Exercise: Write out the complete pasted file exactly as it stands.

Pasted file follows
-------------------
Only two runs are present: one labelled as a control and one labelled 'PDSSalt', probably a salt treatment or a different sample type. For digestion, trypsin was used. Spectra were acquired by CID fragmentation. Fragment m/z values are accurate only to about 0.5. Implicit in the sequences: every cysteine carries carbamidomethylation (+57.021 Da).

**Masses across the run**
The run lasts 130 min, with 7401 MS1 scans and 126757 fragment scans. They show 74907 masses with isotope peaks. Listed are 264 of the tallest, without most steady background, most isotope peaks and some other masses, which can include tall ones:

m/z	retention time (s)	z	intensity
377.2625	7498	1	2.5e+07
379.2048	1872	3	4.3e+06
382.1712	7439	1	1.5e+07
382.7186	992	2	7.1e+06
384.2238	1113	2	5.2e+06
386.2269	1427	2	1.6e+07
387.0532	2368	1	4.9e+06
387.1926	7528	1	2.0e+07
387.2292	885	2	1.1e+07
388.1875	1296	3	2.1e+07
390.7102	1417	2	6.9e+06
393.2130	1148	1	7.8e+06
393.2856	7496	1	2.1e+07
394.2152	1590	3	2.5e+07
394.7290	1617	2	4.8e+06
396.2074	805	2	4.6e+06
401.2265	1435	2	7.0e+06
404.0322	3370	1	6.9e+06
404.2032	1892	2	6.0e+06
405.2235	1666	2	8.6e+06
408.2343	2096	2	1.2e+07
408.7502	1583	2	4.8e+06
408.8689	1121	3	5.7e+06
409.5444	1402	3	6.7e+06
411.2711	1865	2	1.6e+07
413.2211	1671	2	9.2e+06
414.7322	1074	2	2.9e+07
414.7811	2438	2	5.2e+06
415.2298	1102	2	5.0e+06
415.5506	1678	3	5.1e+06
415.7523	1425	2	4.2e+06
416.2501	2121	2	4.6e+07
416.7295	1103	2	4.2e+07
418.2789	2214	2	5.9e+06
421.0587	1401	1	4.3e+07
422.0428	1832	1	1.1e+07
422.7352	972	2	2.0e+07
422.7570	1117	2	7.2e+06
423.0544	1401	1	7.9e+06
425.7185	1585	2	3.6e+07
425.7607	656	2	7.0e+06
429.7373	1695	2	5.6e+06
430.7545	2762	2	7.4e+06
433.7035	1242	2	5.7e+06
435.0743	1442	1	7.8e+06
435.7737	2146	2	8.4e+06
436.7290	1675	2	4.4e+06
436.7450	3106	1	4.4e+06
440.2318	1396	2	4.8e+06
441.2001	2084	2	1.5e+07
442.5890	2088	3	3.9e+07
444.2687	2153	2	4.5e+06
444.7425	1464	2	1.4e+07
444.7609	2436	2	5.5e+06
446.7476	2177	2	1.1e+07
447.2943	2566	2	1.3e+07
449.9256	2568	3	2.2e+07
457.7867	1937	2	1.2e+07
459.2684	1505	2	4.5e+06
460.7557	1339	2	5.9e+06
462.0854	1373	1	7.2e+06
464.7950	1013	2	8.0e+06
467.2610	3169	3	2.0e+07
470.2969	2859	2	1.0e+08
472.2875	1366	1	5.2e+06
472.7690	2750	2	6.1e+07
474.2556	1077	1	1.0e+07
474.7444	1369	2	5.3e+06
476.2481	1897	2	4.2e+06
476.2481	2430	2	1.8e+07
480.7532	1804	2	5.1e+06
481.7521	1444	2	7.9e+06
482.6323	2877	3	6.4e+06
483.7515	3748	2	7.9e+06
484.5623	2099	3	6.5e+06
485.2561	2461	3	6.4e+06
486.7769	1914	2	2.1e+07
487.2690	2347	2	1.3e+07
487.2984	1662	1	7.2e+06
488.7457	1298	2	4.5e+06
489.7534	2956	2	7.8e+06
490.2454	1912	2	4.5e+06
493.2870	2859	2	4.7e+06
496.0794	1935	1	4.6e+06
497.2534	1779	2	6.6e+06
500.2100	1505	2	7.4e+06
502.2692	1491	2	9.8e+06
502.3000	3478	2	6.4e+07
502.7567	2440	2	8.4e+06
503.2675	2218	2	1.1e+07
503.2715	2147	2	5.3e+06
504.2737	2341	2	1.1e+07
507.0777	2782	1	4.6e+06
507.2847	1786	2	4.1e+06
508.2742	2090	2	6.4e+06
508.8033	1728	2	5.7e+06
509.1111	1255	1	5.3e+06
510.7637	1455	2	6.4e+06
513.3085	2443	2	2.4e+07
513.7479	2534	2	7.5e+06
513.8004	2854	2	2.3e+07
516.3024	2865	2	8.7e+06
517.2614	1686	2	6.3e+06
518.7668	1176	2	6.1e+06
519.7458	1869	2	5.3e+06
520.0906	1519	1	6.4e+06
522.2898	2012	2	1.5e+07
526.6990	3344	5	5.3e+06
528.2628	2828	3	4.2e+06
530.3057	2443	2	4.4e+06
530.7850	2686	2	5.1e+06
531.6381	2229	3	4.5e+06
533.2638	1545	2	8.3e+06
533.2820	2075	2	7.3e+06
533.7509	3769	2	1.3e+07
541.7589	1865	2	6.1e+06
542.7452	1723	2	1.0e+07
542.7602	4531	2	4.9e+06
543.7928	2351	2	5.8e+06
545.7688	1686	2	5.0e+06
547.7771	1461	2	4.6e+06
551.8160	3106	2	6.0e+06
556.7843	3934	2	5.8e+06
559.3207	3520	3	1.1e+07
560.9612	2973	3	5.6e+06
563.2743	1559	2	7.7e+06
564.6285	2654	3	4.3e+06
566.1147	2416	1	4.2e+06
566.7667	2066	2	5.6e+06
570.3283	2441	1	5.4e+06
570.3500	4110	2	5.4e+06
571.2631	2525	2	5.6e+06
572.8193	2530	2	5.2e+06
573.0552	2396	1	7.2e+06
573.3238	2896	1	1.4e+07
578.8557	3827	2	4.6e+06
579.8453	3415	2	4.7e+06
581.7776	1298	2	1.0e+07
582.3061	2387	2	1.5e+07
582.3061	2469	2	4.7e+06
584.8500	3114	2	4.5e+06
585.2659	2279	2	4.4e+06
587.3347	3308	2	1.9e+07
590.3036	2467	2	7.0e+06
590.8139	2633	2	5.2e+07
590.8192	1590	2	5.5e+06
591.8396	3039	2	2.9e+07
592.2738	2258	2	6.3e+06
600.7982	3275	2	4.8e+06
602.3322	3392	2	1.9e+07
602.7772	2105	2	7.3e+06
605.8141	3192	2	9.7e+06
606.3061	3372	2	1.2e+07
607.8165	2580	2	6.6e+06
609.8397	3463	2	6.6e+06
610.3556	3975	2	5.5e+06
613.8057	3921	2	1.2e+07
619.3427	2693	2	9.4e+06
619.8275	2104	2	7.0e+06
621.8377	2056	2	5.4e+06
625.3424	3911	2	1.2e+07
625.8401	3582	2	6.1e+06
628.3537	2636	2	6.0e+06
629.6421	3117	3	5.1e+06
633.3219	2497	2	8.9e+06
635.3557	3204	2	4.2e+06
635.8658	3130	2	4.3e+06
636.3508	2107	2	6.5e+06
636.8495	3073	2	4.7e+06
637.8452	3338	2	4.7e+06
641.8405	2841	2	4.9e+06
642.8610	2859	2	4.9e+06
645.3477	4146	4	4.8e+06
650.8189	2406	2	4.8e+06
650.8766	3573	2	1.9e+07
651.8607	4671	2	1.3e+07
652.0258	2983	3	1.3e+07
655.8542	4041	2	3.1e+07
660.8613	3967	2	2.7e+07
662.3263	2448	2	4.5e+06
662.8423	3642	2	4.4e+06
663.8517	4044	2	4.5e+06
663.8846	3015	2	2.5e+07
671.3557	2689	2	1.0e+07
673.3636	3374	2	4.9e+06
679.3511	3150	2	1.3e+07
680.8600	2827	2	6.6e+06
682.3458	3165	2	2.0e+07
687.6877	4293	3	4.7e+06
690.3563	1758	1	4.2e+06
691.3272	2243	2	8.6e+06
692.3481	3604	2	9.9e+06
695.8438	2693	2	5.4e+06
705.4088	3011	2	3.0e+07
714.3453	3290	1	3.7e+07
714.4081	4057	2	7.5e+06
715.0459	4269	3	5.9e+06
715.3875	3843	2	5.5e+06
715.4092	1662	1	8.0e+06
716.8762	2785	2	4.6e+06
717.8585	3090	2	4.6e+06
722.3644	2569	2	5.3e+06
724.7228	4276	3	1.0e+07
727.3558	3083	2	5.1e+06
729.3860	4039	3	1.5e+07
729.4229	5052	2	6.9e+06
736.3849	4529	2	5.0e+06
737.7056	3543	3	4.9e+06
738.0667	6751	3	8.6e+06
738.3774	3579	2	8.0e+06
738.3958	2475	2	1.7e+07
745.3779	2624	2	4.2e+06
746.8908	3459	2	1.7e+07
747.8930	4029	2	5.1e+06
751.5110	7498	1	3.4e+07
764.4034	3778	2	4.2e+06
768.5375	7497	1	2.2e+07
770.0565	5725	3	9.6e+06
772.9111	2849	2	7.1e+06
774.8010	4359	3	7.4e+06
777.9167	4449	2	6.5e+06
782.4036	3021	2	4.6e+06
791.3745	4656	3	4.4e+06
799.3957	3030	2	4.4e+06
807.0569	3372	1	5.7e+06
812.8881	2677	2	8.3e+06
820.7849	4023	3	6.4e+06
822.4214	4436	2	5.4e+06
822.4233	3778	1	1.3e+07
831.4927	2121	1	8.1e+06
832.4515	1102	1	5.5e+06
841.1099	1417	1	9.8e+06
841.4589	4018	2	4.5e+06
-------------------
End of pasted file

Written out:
Only two runs are present: one labelled as a control and one labelled 'PDSSalt', probably a salt treatment or a different sample type. For digestion, trypsin was used. Spectra were acquired by CID fragmentation. Fragment m/z values are accurate only to about 0.5. Implicit in the sequences: every cysteine carries carbamidomethylation (+57.021 Da).

**Masses across the run**
The run lasts 130 min, with 7401 MS1 scans and 126757 fragment scans. They show 74907 masses with isotope peaks. Listed are 264 of the tallest, without most steady background, most isotope peaks and some other masses, which can include tall ones:

m/z	retention time (s)	z	intensity
377.2625	7498	1	2.5e+07
379.2048	1872	3	4.3e+06
382.1712	7439	1	1.5e+07
382.7186	992	2	7.1e+06
384.2238	1113	2	5.2e+06
386.2269	1427	2	1.6e+07
387.0532	2368	1	4.9e+06
387.1926	7528	1	2.0e+07
387.2292	885	2	1.1e+07
388.1875	1296	3	2.1e+07
390.7102	1417	2	6.9e+06
393.2130	1148	1	7.8e+06
393.2856	7496	1	2.1e+07
394.2152	1590	3	2.5e+07
394.7290	1617	2	4.8e+06
396.2074	805	2	4.6e+06
401.2265	1435	2	7.0e+06
404.0322	3370	1	6.9e+06
404.2032	1892	2	6.0e+06
405.2235	1666	2	8.6e+06
408.2343	2096	2	1.2e+07
408.7502	1583	2	4.8e+06
408.8689	1121	3	5.7e+06
409.5444	1402	3	6.7e+06
411.2711	1865	2	1.6e+07
413.2211	1671	2	9.2e+06
414.7322	1074	2	2.9e+07
414.7811	2438	2	5.2e+06
415.2298	1102	2	5.0e+06
415.5506	1678	3	5.1e+06
415.7523	1425	2	4.2e+06
416.2501	2121	2	4.6e+07
416.7295	1103	2	4.2e+07
418.2789	2214	2	5.9e+06
421.0587	1401	1	4.3e+07
422.0428	1832	1	1.1e+07
422.7352	972	2	2.0e+07
422.7570	1117	2	7.2e+06
423.0544	1401	1	7.9e+06
425.7185	1585	2	3.6e+07
425.7607	656	2	7.0e+06
429.7373	1695	2	5.6e+06
430.7545	2762	2	7.4e+06
433.7035	1242	2	5.7e+06
435.0743	1442	1	7.8e+06
435.7737	2146	2	8.4e+06
436.7290	1675	2	4.4e+06
436.7450	3106	1	4.4e+06
440.2318	1396	2	4.8e+06
441.2001	2084	2	1.5e+07
442.5890	2088	3	3.9e+07
444.2687	2153	2	4.5e+06
444.7425	1464	2	1.4e+07
444.7609	2436	2	5.5e+06
446.7476	2177	2	1.1e+07
447.2943	2566	2	1.3e+07
449.9256	2568	3	2.2e+07
457.7867	1937	2	1.2e+07
459.2684	1505	2	4.5e+06
460.7557	1339	2	5.9e+06
462.0854	1373	1	7.2e+06
464.7950	1013	2	8.0e+06
467.2610	3169	3	2.0e+07
470.2969	2859	2	1.0e+08
472.2875	1366	1	5.2e+06
472.7690	2750	2	6.1e+07
474.2556	1077	1	1.0e+07
474.7444	1369	2	5.3e+06
476.2481	1897	2	4.2e+06
476.2481	2430	2	1.8e+07
480.7532	1804	2	5.1e+06
481.7521	1444	2	7.9e+06
482.6323	2877	3	6.4e+06
483.7515	3748	2	7.9e+06
484.5623	2099	3	6.5e+06
485.2561	2461	3	6.4e+06
486.7769	1914	2	2.1e+07
487.2690	2347	2	1.3e+07
487.2984	1662	1	7.2e+06
488.7457	1298	2	4.5e+06
489.7534	2956	2	7.8e+06
490.2454	1912	2	4.5e+06
493.2870	2859	2	4.7e+06
496.0794	1935	1	4.6e+06
497.2534	1779	2	6.6e+06
500.2100	1505	2	7.4e+06
502.2692	1491	2	9.8e+06
502.3000	3478	2	6.4e+07
502.7567	2440	2	8.4e+06
503.2675	2218	2	1.1e+07
503.2715	2147	2	5.3e+06
504.2737	2341	2	1.1e+07
507.0777	2782	1	4.6e+06
507.2847	1786	2	4.1e+06
508.2742	2090	2	6.4e+06
508.8033	1728	2	5.7e+06
509.1111	1255	1	5.3e+06
510.7637	1455	2	6.4e+06
513.3085	2443	2	2.4e+07
513.7479	2534	2	7.5e+06
513.8004	2854	2	2.3e+07
516.3024	2865	2	8.7e+06
517.2614	1686	2	6.3e+06
518.7668	1176	2	6.1e+06
519.7458	1869	2	5.3e+06
520.0906	1519	1	6.4e+06
522.2898	2012	2	1.5e+07
526.6990	3344	5	5.3e+06
528.2628	2828	3	4.2e+06
530.3057	2443	2	4.4e+06
530.7850	2686	2	5.1e+06
531.6381	2229	3	4.5e+06
533.2638	1545	2	8.3e+06
533.2820	2075	2	7.3e+06
533.7509	3769	2	1.3e+07
541.7589	1865	2	6.1e+06
542.7452	1723	2	1.0e+07
542.7602	4531	2	4.9e+06
543.7928	2351	2	5.8e+06
545.7688	1686	2	5.0e+06
547.7771	1461	2	4.6e+06
551.8160	3106	2	6.0e+06
556.7843	3934	2	5.8e+06
559.3207	3520	3	1.1e+07
560.9612	2973	3	5.6e+06
563.2743	1559	2	7.7e+06
564.6285	2654	3	4.3e+06
566.1147	2416	1	4.2e+06
566.7667	2066	2	5.6e+06
570.3283	2441	1	5.4e+06
570.3500	4110	2	5.4e+06
571.2631	2525	2	5.6e+06
572.8193	2530	2	5.2e+06
573.0552	2396	1	7.2e+06
573.3238	2896	1	1.4e+07
578.8557	3827	2	4.6e+06
579.8453	3415	2	4.7e+06
581.7776	1298	2	1.0e+07
582.3061	2387	2	1.5e+07
582.3061	2469	2	4.7e+06
584.8500	3114	2	4.5e+06
585.2659	2279	2	4.4e+06
587.3347	3308	2	1.9e+07
590.3036	2467	2	7.0e+06
590.8139	2633	2	5.2e+07
590.8192	1590	2	5.5e+06
591.8396	3039	2	2.9e+07
592.2738	2258	2	6.3e+06
600.7982	3275	2	4.8e+06
602.3322	3392	2	1.9e+07
602.7772	2105	2	7.3e+06
605.8141	3192	2	9.7e+06
606.3061	3372	2	1.2e+07
607.8165	2580	2	6.6e+06
609.8397	3463	2	6.6e+06
610.3556	3975	2	5.5e+06
613.8057	3921	2	1.2e+07
619.3427	2693	2	9.4e+06
619.8275	2104	2	7.0e+06
621.8377	2056	2	5.4e+06
625.3424	3911	2	1.2e+07
625.8401	3582	2	6.1e+06
628.3537	2636	2	6.0e+06
629.6421	3117	3	5.1e+06
633.3219	2497	2	8.9e+06
635.3557	3204	2	4.2e+06
635.8658	3130	2	4.3e+06
636.3508	2107	2	6.5e+06
636.8495	3073	2	4.7e+06
637.8452	3338	2	4.7e+06
641.8405	2841	2	4.9e+06
642.8610	2859	2	4.9e+06
645.3477	4146	4	4.8e+06
650.8189	2406	2	4.8e+06
650.8766	3573	2	1.9e+07
651.8607	4671	2	1.3e+07
652.0258	2983	3	1.3e+07
655.8542	4041	2	3.1e+07
660.8613	3967	2	2.7e+07
662.3263	2448	2	4.5e+06
662.8423	3642	2	4.4e+06
663.8517	4044	2	4.5e+06
663.8846	3015	2	2.5e+07
671.3557	2689	2	1.0e+07
673.3636	3374	2	4.9e+06
679.3511	3150	2	1.3e+07
680.8600	2827	2	6.6e+06
682.3458	3165	2	2.0e+07
687.6877	4293	3	4.7e+06
690.3563	1758	1	4.2e+06
691.3272	2243	2	8.6e+06
692.3481	3604	2	9.9e+06
695.8438	2693	2	5.4e+06
705.4088	3011	2	3.0e+07
714.3453	3290	1	3.7e+07
714.4081	4057	2	7.5e+06
715.0459	4269	3	5.9e+06
715.3875	3843	2	5.5e+06
715.4092	1662	1	8.0e+06
716.8762	2785	2	4.6e+06
717.8585	3090	2	4.6e+06
722.3644	2569	2	5.3e+06
724.7228	4276	3	1.0e+07
727.3558	3083	2	5.1e+06
729.3860	4039	3	1.5e+07
729.4229	5052	2	6.9e+06
736.3849	4529	2	5.0e+06
737.7056	3543	3	4.9e+06
738.0667	6751	3	8.6e+06
738.3774	3579	2	8.0e+06
738.3958	2475	2	1.7e+07
745.3779	2624	2	4.2e+06
746.8908	3459	2	1.7e+07
747.8930	4029	2	5.1e+06
751.5110	7498	1	3.4e+07
764.4034	3778	2	4.2e+06
768.5375	7497	1	2.2e+07
770.0565	5725	3	9.6e+06
772.9111	2849	2	7.1e+06
774.8010	4359	3	7.4e+06
777.9167	4449	2	6.5e+06
782.4036	3021	2	4.6e+06
791.3745	4656	3	4.4e+06
799.3957	3030	2	4.4e+06
807.0569	3372	1	5.7e+06
812.8881	2677	2	8.3e+06
820.7849	4023	3	6.4e+06
822.4214	4436	2	5.4e+06
822.4233	3778	1	1.3e+07
831.4927	2121	1	8.1e+06
832.4515	1102	1	5.5e+06
841.1099	1417	1	9.8e+06
841.4589	4018	2	4.5e+06